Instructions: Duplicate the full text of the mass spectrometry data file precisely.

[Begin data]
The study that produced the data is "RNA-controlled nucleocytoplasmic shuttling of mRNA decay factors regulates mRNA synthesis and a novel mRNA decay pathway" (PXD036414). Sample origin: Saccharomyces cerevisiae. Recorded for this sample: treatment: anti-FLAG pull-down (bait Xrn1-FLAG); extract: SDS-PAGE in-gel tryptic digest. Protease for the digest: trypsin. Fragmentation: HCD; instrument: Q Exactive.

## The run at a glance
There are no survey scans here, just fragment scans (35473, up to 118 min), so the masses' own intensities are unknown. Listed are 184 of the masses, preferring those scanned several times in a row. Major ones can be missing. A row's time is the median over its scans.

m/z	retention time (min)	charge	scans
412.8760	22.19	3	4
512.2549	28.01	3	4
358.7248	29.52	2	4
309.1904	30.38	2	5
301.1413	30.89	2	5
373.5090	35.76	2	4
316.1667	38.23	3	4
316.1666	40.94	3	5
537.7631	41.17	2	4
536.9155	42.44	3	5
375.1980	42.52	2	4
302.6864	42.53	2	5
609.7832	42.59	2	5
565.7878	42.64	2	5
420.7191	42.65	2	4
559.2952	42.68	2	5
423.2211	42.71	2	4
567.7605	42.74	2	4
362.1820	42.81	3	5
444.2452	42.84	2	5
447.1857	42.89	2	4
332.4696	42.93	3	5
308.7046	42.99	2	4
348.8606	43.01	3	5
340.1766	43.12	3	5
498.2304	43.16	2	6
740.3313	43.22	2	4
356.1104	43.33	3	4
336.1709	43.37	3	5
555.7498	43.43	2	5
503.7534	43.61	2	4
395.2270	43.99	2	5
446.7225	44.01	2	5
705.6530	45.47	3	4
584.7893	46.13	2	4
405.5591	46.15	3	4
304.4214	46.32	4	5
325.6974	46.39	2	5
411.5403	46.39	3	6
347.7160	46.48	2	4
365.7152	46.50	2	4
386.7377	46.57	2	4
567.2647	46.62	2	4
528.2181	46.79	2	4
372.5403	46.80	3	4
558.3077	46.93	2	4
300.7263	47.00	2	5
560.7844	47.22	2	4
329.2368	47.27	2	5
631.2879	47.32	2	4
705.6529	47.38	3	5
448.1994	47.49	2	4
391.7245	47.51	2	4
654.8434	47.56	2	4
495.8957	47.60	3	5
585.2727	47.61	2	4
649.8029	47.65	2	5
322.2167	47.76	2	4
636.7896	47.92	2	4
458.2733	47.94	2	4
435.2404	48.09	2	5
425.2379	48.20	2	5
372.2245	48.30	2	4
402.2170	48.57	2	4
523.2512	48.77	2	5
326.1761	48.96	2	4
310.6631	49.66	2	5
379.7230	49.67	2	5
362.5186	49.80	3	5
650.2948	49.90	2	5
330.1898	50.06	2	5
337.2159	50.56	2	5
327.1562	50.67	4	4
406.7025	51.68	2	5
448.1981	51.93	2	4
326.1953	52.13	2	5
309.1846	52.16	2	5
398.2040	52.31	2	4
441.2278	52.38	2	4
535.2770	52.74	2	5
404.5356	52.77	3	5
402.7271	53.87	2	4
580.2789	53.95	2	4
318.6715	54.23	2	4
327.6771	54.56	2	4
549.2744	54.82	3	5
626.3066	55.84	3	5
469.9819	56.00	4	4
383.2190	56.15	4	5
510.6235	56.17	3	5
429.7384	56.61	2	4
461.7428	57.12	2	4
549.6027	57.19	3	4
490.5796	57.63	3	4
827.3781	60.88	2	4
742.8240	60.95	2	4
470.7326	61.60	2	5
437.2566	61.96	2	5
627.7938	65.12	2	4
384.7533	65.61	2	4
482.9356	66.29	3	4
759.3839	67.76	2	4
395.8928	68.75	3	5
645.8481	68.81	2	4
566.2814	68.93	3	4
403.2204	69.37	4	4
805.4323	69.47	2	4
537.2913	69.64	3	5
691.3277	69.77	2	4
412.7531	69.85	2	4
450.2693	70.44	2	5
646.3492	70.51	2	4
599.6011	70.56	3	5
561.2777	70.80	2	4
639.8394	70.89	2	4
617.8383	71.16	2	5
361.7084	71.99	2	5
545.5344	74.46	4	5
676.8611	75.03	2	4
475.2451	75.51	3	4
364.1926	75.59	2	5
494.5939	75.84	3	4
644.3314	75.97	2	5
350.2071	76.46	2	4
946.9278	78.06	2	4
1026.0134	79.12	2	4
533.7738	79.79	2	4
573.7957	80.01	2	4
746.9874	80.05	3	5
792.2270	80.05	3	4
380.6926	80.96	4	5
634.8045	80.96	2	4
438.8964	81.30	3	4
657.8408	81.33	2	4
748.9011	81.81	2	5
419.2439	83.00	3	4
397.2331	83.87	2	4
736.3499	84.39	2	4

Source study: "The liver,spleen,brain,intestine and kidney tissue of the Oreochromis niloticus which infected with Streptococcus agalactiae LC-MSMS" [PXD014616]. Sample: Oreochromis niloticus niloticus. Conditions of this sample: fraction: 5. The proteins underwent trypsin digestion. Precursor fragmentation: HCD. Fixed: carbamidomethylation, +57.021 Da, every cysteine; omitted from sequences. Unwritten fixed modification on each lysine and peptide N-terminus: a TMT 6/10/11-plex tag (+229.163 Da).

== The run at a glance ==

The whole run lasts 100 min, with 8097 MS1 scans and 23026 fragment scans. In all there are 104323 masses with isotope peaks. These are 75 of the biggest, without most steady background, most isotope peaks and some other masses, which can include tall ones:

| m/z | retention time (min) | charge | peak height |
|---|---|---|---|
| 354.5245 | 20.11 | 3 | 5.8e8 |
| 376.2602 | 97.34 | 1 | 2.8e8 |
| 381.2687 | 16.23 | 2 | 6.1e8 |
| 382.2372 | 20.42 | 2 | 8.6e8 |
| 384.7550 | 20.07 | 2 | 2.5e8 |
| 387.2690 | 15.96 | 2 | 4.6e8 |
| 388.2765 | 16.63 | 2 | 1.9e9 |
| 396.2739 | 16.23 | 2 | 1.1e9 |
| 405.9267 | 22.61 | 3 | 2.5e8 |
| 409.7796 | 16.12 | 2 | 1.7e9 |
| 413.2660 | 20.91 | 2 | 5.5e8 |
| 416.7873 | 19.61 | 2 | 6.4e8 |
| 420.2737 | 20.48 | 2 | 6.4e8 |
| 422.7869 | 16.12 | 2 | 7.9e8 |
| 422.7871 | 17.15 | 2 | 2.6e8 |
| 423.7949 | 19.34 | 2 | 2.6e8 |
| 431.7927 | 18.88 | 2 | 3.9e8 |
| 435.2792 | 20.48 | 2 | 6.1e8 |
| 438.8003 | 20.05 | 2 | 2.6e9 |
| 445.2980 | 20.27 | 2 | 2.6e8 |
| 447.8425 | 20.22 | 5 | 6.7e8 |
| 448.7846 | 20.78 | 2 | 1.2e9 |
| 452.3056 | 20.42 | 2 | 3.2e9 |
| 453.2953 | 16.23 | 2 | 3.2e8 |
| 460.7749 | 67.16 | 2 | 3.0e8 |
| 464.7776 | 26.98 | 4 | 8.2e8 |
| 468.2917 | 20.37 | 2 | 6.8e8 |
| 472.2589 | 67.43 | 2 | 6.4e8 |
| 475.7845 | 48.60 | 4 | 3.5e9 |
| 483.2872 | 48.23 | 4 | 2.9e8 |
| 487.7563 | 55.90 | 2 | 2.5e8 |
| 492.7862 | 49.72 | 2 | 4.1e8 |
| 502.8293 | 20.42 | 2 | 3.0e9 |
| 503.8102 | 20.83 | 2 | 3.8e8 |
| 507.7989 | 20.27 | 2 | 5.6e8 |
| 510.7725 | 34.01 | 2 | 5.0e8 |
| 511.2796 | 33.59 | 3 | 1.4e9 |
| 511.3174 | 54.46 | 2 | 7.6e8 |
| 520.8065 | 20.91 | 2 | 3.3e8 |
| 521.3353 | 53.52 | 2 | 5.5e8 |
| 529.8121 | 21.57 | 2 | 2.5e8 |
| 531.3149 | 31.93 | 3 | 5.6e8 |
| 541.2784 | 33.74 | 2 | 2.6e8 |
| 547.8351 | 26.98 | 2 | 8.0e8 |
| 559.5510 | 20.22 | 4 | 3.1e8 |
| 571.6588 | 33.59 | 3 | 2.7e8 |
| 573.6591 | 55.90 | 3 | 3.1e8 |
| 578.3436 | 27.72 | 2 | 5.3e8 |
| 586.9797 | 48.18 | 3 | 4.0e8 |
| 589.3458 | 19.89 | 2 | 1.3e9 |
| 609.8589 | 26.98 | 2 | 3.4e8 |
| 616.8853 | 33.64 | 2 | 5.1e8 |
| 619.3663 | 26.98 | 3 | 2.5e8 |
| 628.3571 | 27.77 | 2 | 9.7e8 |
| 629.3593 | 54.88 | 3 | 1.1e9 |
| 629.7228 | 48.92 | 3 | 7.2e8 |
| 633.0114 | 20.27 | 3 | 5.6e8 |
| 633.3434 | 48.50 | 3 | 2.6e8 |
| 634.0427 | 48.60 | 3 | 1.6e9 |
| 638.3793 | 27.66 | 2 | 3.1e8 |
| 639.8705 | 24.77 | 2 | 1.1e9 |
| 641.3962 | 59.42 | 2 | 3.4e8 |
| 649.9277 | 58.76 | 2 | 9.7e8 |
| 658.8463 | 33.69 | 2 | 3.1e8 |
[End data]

The study that produced the data is "RNA-controlled nucleocytoplasmic shuttling of mRNA decay factors regulates mRNA synthesis and a novel mRNA decay pathway" (PXD036414). Sample origin: Saccharomyces cerevisiae. Recorded for this sample: treatment: anti-FLAG pull-down (bait Xrn1-FLAG); extract: SDS-PAGE in-gel tryptic digest. Protease for the digest: trypsin. Fragmentation: HCD; instrument: Q Exactive.

## The run at a glance
There are no survey scans here, just fragment scans (35473, up to 118 min), so the masses' own intensities are unknown. Listed are 184 of the masses, preferring those scanned several times in a row. Major ones can be missing. A row's time is the median over its scans.

m/z	retention time (min)	charge	scans
412.8760	22.19	3	4
512.2549	28.01	3	4
358.7248	29.52	2	4
309.1904	30.38	2	5
301.1413	30.89	2	5
373.5090	35.76	2	4
316.1667	38.23	3	4
316.1666	40.94	3	5
537.7631	41.17	2	4
536.9155	42.44	3	5
375.1980	42.52	2	4
302.6864	42.53	2	5
609.7832	42.59	2	5
565.7878	42.64	2	5
420.7191	42.65	2	4
559.2952	42.68	2	5
423.2211	42.71	2	4
567.7605	42.74	2	4
362.1820	42.81	3	5
444.2452	42.84	2	5
447.1857	42.89	2	4
332.4696	42.93	3	5
308.7046	42.99	2	4
348.8606	43.01	3	5
340.1766	43.12	3	5
498.2304	43.16	2	6
740.3313	43.22	2	4
356.1104	43.33	3	4
336.1709	43.37	3	5
555.7498	43.43	2	5
503.7534	43.61	2	4
395.2270	43.99	2	5
446.7225	44.01	2	5
705.6530	45.47	3	4
584.7893	46.13	2	4
405.5591	46.15	3	4
304.4214	46.32	4	5
325.6974	46.39	2	5
411.5403	46.39	3	6
347.7160	46.48	2	4
365.7152	46.50	2	4
386.7377	46.57	2	4
567.2647	46.62	2	4
528.2181	46.79	2	4
372.5403	46.80	3	4
558.3077	46.93	2	4
300.7263	47.00	2	5
560.7844	47.22	2	4
329.2368	47.27	2	5
631.2879	47.32	2	4
705.6529	47.38	3	5
448.1994	47.49	2	4
391.7245	47.51	2	4
654.8434	47.56	2	4
495.8957	47.60	3	5
585.2727	47.61	2	4
649.8029	47.65	2	5
322.2167	47.76	2	4
636.7896	47.92	2	4
458.2733	47.94	2	4
435.2404	48.09	2	5
425.2379	48.20	2	5
372.2245	48.30	2	4
402.2170	48.57	2	4
523.2512	48.77	2	5
326.1761	48.96	2	4
310.6631	49.66	2	5
379.7230	49.67	2	5
362.5186	49.80	3	5
650.2948	49.90	2	5
330.1898	50.06	2	5
337.2159	50.56	2	5
327.1562	50.67	4	4
406.7025	51.68	2	5
448.1981	51.93	2	4
326.1953	52.13	2	5
309.1846	52.16	2	5
398.2040	52.31	2	4
441.2278	52.38	2	4
535.2770	52.74	2	5
404.5356	52.77	3	5
402.7271	53.87	2	4
580.2789	53.95	2	4
318.6715	54.23	2	4
327.6771	54.56	2	4
549.2744	54.82	3	5
626.3066	55.84	3	5
469.9819	56.00	4	4
383.2190	56.15	4	5
510.6235	56.17	3	5
429.7384	56.61	2	4
461.7428	57.12	2	4
549.6027	57.19	3	4
490.5796	57.63	3	4
827.3781	60.88	2	4
742.8240	60.95	2	4
470.7326	61.60	2	5
437.2566	61.96	2	5
627.7938	65.12	2	4
384.7533	65.61	2	4
482.9356	66.29	3	4
759.3839	67.76	2	4
395.8928	68.75	3	5
645.8481	68.81	2	4
566.2814	68.93	3	4
403.2204	69.37	4	4
805.4323	69.47	2	4
537.2913	69.64	3	5
691.3277	69.77	2	4
412.7531	69.85	2	4
450.2693	70.44	2	5
646.3492	70.51	2	4
599.6011	70.56	3	5
561.2777	70.80	2	4
639.8394	70.89	2	4
617.8383	71.16	2	5
361.7084	71.99	2	5
545.5344	74.46	4	5
676.8611	75.03	2	4
475.2451	75.51	3	4
364.1926	75.59	2	5
494.5939	75.84	3	4
644.3314	75.97	2	5
350.2071	76.46	2	4
946.9278	78.06	2	4
1026.0134	79.12	2	4
533.7738	79.79	2	4
573.7957	80.01	2	4
746.9874	80.05	3	5
792.2270	80.05	3	4
380.6926	80.96	4	5
634.8045	80.96	2	4
438.8964	81.30	3	4
657.8408	81.33	2	4
748.9011	81.81	2	5
419.2439	83.00	3	4
397.2331	83.87	2	4
736.3499	84.39	2	4

Source study: "The liver,spleen,brain,intestine and kidney tissue of the Oreochromis niloticus which infected with Streptococcus agalactiae LC-MSMS" [PXD014616]. Sample: Oreochromis niloticus niloticus. Conditions of this sample: fraction: 5. The proteins underwent trypsin digestion. Precursor fragmentation: HCD. Fixed: carbamidomethylation, +57.021 Da, every cysteine; omitted from sequences. Unwritten fixed modification on each lysine and peptide N-terminus: a TMT 6/10/11-plex tag (+229.163 Da).

== The run at a glance ==

The whole run lasts 100 min, with 8097 MS1 scans and 23026 fragment scans. In all there are 104323 masses with isotope peaks. These are 75 of the biggest, without most steady background, most isotope peaks and some other masses, which can include tall ones:

| m/z | retention time (min) | charge | peak height |
|---|---|---|---|
| 354.5245 | 20.11 | 3 | 5.8e8 |
| 376.2602 | 97.34 | 1 | 2.8e8 |
| 381.2687 | 16.23 | 2 | 6.1e8 |
| 382.2372 | 20.42 | 2 | 8.6e8 |
| 384.7550 | 20.07 | 2 | 2.5e8 |
| 387.2690 | 15.96 | 2 | 4.6e8 |
| 388.2765 | 16.63 | 2 | 1.9e9 |
| 396.2739 | 16.23 | 2 | 1.1e9 |
| 405.9267 | 22.61 | 3 | 2.5e8 |
| 409.7796 | 16.12 | 2 | 1.7e9 |
| 413.2660 | 20.91 | 2 | 5.5e8 |
| 416.7873 | 19.61 | 2 | 6.4e8 |
| 420.2737 | 20.48 | 2 | 6.4e8 |
| 422.7869 | 16.12 | 2 | 7.9e8 |
| 422.7871 | 17.15 | 2 | 2.6e8 |
| 423.7949 | 19.34 | 2 | 2.6e8 |
| 431.7927 | 18.88 | 2 | 3.9e8 |
| 435.2792 | 20.48 | 2 | 6.1e8 |
| 438.8003 | 20.05 | 2 | 2.6e9 |
| 445.2980 | 20.27 | 2 | 2.6e8 |
| 447.8425 | 20.22 | 5 | 6.7e8 |
| 448.7846 | 20.78 | 2 | 1.2e9 |
| 452.3056 | 20.42 | 2 | 3.2e9 |
| 453.2953 | 16.23 | 2 | 3.2e8 |
| 460.7749 | 67.16 | 2 | 3.0e8 |
| 464.7776 | 26.98 | 4 | 8.2e8 |
| 468.2917 | 20.37 | 2 | 6.8e8 |
| 472.2589 | 67.43 | 2 | 6.4e8 |
| 475.7845 | 48.60 | 4 | 3.5e9 |
| 483.2872 | 48.23 | 4 | 2.9e8 |
| 487.7563 | 55.90 | 2 | 2.5e8 |
| 492.7862 | 49.72 | 2 | 4.1e8 |
| 502.8293 | 20.42 | 2 | 3.0e9 |
| 503.8102 | 20.83 | 2 | 3.8e8 |
| 507.7989 | 20.27 | 2 | 5.6e8 |
| 510.7725 | 34.01 | 2 | 5.0e8 |
| 511.2796 | 33.59 | 3 | 1.4e9 |
| 511.3174 | 54.46 | 2 | 7.6e8 |
| 520.8065 | 20.91 | 2 | 3.3e8 |
| 521.3353 | 53.52 | 2 | 5.5e8 |
| 529.8121 | 21.57 | 2 | 2.5e8 |
| 531.3149 | 31.93 | 3 | 5.6e8 |
| 541.2784 | 33.74 | 2 | 2.6e8 |
| 547.8351 | 26.98 | 2 | 8.0e8 |
| 559.5510 | 20.22 | 4 | 3.1e8 |
| 571.6588 | 33.59 | 3 | 2.7e8 |
| 573.6591 | 55.90 | 3 | 3.1e8 |
| 578.3436 | 27.72 | 2 | 5.3e8 |
| 586.9797 | 48.18 | 3 | 4.0e8 |
| 589.3458 | 19.89 | 2 | 1.3e9 |
| 609.8589 | 26.98 | 2 | 3.4e8 |
| 616.8853 | 33.64 | 2 | 5.1e8 |
| 619.3663 | 26.98 | 3 | 2.5e8 |
| 628.3571 | 27.77 | 2 | 9.7e8 |
| 629.3593 | 54.88 | 3 | 1.1e9 |
| 629.7228 | 48.92 | 3 | 7.2e8 |
| 633.0114 | 20.27 | 3 | 5.6e8 |
| 633.3434 | 48.50 | 3 | 2.6e8 |
| 634.0427 | 48.60 | 3 | 1.6e9 |
| 638.3793 | 27.66 | 2 | 3.1e8 |
| 639.8705 | 24.77 | 2 | 1.1e9 |
| 641.3962 | 59.42 | 2 | 3.4e8 |
| 649.9277 | 58.76 | 2 | 9.7e8 |
| 658.8463 | 33.69 | 2 | 3.1e8 |